Precision Work Enables Topps Company to Offer Intricately Designed Sports Cards to Collectors
Since its inception as a family business for tobacco and then chewing gum, The Topps Company Inc has remained dedicated to being at the ‘top’ of its market.
Staking a Claim with Sports Hobbyists
It was 1949 when Topps started to focus on fostering an enduring connection between sports’ fans and their heroes by creating intricately designed collectibles. Topps staked its claim with hobbyists by offering 252 Magic Photo Cards featuring sports stars of the day.
In 1951, Topps became a permanent fixture with American sports by releasing its first series of the modern baseball card. The first annual series of baseball cards came the following year when the trading card market exploded.
By the late 1980s, Topps continued to find new ways to make its cards more unique and appealing to savvy baseball card collectors and remained at the forefront of the market.
Seeking Best Precision Partner to Enable Piece-of-Game Collectibles
By the 1990s, baseball cards had gone far beyond color photos on cardboard sheets cut into 132 cards. Topps wanted to offer fans a literal piece of the game, setting bits of memorabilia or relics onto card fronts. To increase rareness, they also needed a convenient, consistent way to produce special cards in smaller ratios to its standard print runs.
Topps turned to QC Precision Machining for the tools and procedures to manufacture these unique products.
“QC’s rout process enables us to cut various elements on the front of each card,” says Tom, Topps’ director of quality and manufacturing. “We really didn’t have this capability until we began working with them.”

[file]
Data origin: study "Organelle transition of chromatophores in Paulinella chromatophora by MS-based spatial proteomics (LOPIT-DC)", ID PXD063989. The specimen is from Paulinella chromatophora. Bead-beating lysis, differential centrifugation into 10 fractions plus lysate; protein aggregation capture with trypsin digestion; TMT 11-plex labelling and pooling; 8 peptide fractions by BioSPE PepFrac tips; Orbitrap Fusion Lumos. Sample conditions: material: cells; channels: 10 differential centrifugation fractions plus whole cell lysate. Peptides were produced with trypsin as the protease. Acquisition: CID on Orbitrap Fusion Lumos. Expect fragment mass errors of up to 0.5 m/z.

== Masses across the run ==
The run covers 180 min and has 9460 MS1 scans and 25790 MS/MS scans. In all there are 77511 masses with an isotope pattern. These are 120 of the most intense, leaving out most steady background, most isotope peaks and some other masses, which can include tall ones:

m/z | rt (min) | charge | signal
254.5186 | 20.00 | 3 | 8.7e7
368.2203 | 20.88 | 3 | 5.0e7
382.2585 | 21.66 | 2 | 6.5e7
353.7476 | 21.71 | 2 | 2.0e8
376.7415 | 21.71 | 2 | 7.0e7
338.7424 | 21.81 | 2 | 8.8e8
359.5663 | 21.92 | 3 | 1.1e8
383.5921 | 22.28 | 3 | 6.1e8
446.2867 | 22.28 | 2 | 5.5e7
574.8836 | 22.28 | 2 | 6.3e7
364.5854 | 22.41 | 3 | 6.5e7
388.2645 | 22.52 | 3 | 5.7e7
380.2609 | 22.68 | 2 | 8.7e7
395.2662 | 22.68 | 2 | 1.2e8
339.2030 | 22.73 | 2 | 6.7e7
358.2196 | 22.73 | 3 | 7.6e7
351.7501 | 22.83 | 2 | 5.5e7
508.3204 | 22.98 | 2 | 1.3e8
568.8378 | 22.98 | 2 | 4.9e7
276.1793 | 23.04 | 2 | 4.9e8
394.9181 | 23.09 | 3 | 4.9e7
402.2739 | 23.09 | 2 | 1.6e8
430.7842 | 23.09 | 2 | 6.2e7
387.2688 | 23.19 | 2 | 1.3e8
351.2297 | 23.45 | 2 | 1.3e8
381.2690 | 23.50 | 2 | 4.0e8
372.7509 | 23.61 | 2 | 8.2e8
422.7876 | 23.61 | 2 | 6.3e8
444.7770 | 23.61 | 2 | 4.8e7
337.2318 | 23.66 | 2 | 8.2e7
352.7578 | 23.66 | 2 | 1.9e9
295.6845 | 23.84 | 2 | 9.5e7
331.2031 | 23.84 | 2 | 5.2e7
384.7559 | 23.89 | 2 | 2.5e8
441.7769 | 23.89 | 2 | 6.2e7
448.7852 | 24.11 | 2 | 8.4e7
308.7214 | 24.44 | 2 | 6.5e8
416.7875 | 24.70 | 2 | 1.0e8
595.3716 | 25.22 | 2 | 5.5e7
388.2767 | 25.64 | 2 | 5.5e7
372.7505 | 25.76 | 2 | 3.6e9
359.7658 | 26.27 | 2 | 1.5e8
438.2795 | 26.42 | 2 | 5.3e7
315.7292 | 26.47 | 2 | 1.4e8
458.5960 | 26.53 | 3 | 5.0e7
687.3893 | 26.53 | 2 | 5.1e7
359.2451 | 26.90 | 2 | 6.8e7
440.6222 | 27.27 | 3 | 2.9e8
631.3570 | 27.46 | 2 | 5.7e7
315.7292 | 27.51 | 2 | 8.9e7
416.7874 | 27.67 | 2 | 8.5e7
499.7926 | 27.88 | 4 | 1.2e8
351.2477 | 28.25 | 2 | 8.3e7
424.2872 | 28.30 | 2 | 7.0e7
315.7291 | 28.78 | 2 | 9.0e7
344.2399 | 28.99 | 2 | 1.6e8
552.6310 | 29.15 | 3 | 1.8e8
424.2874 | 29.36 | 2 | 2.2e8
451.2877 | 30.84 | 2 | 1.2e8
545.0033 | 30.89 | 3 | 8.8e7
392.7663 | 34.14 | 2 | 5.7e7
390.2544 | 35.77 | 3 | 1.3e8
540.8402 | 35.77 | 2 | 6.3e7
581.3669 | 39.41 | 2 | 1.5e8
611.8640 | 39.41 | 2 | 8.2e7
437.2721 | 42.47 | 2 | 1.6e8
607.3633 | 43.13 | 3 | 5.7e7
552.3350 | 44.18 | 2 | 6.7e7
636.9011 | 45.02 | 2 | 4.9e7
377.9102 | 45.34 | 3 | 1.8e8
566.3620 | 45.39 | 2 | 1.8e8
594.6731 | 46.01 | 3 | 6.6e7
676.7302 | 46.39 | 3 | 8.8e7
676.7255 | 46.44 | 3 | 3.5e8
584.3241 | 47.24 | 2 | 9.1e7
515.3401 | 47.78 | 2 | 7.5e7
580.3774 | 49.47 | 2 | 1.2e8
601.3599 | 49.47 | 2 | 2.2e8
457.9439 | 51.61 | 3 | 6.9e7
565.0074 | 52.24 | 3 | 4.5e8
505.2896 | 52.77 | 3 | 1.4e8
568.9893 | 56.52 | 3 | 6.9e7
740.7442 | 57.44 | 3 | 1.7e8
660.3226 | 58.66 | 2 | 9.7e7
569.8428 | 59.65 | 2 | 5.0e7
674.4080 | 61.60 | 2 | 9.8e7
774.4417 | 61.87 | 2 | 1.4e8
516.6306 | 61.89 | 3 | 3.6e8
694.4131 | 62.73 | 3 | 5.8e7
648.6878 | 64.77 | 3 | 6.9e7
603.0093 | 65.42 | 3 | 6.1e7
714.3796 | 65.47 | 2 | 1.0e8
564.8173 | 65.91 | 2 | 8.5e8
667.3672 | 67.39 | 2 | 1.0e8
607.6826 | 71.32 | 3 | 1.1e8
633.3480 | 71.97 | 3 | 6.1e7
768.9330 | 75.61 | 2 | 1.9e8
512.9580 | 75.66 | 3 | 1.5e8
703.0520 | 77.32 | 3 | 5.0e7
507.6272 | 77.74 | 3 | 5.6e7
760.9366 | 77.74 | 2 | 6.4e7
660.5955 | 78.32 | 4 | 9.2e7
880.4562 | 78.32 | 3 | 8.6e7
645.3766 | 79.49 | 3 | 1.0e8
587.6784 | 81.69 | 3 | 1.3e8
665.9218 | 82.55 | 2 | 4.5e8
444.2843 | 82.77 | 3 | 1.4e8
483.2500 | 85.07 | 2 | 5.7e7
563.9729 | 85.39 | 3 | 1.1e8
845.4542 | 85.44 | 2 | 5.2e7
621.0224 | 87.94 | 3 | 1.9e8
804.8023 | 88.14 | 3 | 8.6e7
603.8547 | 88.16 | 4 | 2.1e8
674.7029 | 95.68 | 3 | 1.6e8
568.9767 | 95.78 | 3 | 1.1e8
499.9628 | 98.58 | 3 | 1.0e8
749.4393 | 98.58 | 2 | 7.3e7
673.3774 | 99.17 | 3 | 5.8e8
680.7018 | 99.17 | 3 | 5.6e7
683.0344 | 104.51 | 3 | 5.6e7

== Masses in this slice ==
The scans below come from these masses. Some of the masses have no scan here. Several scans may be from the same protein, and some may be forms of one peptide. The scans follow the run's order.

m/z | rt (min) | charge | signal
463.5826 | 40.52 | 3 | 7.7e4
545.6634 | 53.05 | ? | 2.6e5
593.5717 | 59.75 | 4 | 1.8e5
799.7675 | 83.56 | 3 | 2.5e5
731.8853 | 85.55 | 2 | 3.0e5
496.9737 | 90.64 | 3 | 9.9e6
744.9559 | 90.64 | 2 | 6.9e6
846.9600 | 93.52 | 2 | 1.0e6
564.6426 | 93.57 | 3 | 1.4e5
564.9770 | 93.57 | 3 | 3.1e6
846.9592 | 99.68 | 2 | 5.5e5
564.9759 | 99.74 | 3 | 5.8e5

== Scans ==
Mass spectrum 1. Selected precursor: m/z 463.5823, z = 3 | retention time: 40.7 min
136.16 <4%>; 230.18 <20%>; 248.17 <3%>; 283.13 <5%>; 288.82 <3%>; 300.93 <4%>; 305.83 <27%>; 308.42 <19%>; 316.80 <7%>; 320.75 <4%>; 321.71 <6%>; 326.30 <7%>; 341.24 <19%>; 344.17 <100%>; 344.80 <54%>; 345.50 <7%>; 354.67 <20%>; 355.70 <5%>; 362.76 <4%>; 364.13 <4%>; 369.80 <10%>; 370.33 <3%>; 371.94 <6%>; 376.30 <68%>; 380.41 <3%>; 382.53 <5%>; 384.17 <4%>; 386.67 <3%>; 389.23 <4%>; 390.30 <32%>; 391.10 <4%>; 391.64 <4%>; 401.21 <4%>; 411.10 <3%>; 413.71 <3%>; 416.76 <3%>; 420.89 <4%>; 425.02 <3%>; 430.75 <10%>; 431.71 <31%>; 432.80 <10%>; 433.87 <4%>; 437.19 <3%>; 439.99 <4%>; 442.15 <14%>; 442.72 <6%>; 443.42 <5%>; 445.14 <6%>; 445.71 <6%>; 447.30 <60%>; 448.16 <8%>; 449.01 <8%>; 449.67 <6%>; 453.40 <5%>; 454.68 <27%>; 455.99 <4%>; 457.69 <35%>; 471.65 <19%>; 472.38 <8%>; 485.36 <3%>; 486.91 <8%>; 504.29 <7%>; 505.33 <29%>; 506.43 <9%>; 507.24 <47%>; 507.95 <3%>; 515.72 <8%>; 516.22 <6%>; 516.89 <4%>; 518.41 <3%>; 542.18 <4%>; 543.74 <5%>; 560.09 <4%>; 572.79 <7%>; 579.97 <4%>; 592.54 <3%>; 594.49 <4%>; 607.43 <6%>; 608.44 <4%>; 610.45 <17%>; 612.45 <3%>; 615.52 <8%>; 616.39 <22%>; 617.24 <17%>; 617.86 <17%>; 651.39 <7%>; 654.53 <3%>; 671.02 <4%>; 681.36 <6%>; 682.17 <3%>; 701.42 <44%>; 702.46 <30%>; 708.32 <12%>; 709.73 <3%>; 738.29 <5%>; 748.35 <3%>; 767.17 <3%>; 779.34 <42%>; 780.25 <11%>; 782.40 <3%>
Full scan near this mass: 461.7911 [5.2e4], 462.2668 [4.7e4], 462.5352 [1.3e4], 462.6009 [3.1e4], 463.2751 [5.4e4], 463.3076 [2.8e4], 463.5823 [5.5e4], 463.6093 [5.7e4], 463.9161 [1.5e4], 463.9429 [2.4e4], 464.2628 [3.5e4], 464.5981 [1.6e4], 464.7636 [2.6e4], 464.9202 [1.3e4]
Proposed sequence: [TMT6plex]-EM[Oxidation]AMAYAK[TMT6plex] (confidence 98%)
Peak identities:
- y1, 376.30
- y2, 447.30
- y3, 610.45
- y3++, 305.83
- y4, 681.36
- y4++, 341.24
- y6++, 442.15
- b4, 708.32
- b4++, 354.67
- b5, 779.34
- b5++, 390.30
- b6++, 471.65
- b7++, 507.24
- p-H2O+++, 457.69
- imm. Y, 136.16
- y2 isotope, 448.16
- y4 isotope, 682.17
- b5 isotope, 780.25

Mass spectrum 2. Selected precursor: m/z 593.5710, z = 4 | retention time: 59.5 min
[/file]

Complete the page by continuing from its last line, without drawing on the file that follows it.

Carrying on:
Enabling Uniqueness in Any Quantity
QC has the capability to machine cards in any quantity – from one to thousands – increasing the end-use value of the card to the consumer. QC also has the capability to “Break the Mold” which is to actually take the plate that printed the card and engrave the logos and names, as well as enclose memorabilia/relics to the construction of the card. Relics can be pieces of the game, including worn or used jerseys, bats, balls, and gloves.
“We can now give Red Sox fans their own piece of Fenway Park’s Green Monster,” says Tom.
Being the Only One in the World
The talented staff at QC Precision Machining and partners with Topps’ designers to engineer how a card will be laid out on the huge sheets, which are cut down to fit QC’s setup. The cards are printed and packaged at different locations throughout the United States.
Recasting Made Easy
QC makes it easy for Topps to recast a card into multiple products. A card for Red Sox pitching star Daisuke Matsuzaka, for example, can have a Triple Relic, encasing bits of baseballs he threw in spring training games.
The ability to easily produce high-end cards has made Topps a smash on eBay – where Topps offers exclusive sets for the online market.
According to Tom, QC’s rout process is what adds the most value to Topps’ products.
“Traditional methods don’t provide the intricacy of the cuts or the ability to make changes,” he says. “Before QC, we could do some things with laser cutting, but it was tedious and its use was limited.”
Remaining Ahead of the Competition
With QC Precision Machining as a partner, Topps seems to have no limits. QC gives Topps the technology to sell a wider variety of increasingly intricate cards – which range in price from $1.99 a pack to $250. This partnership helps Topps be the leader in the industry.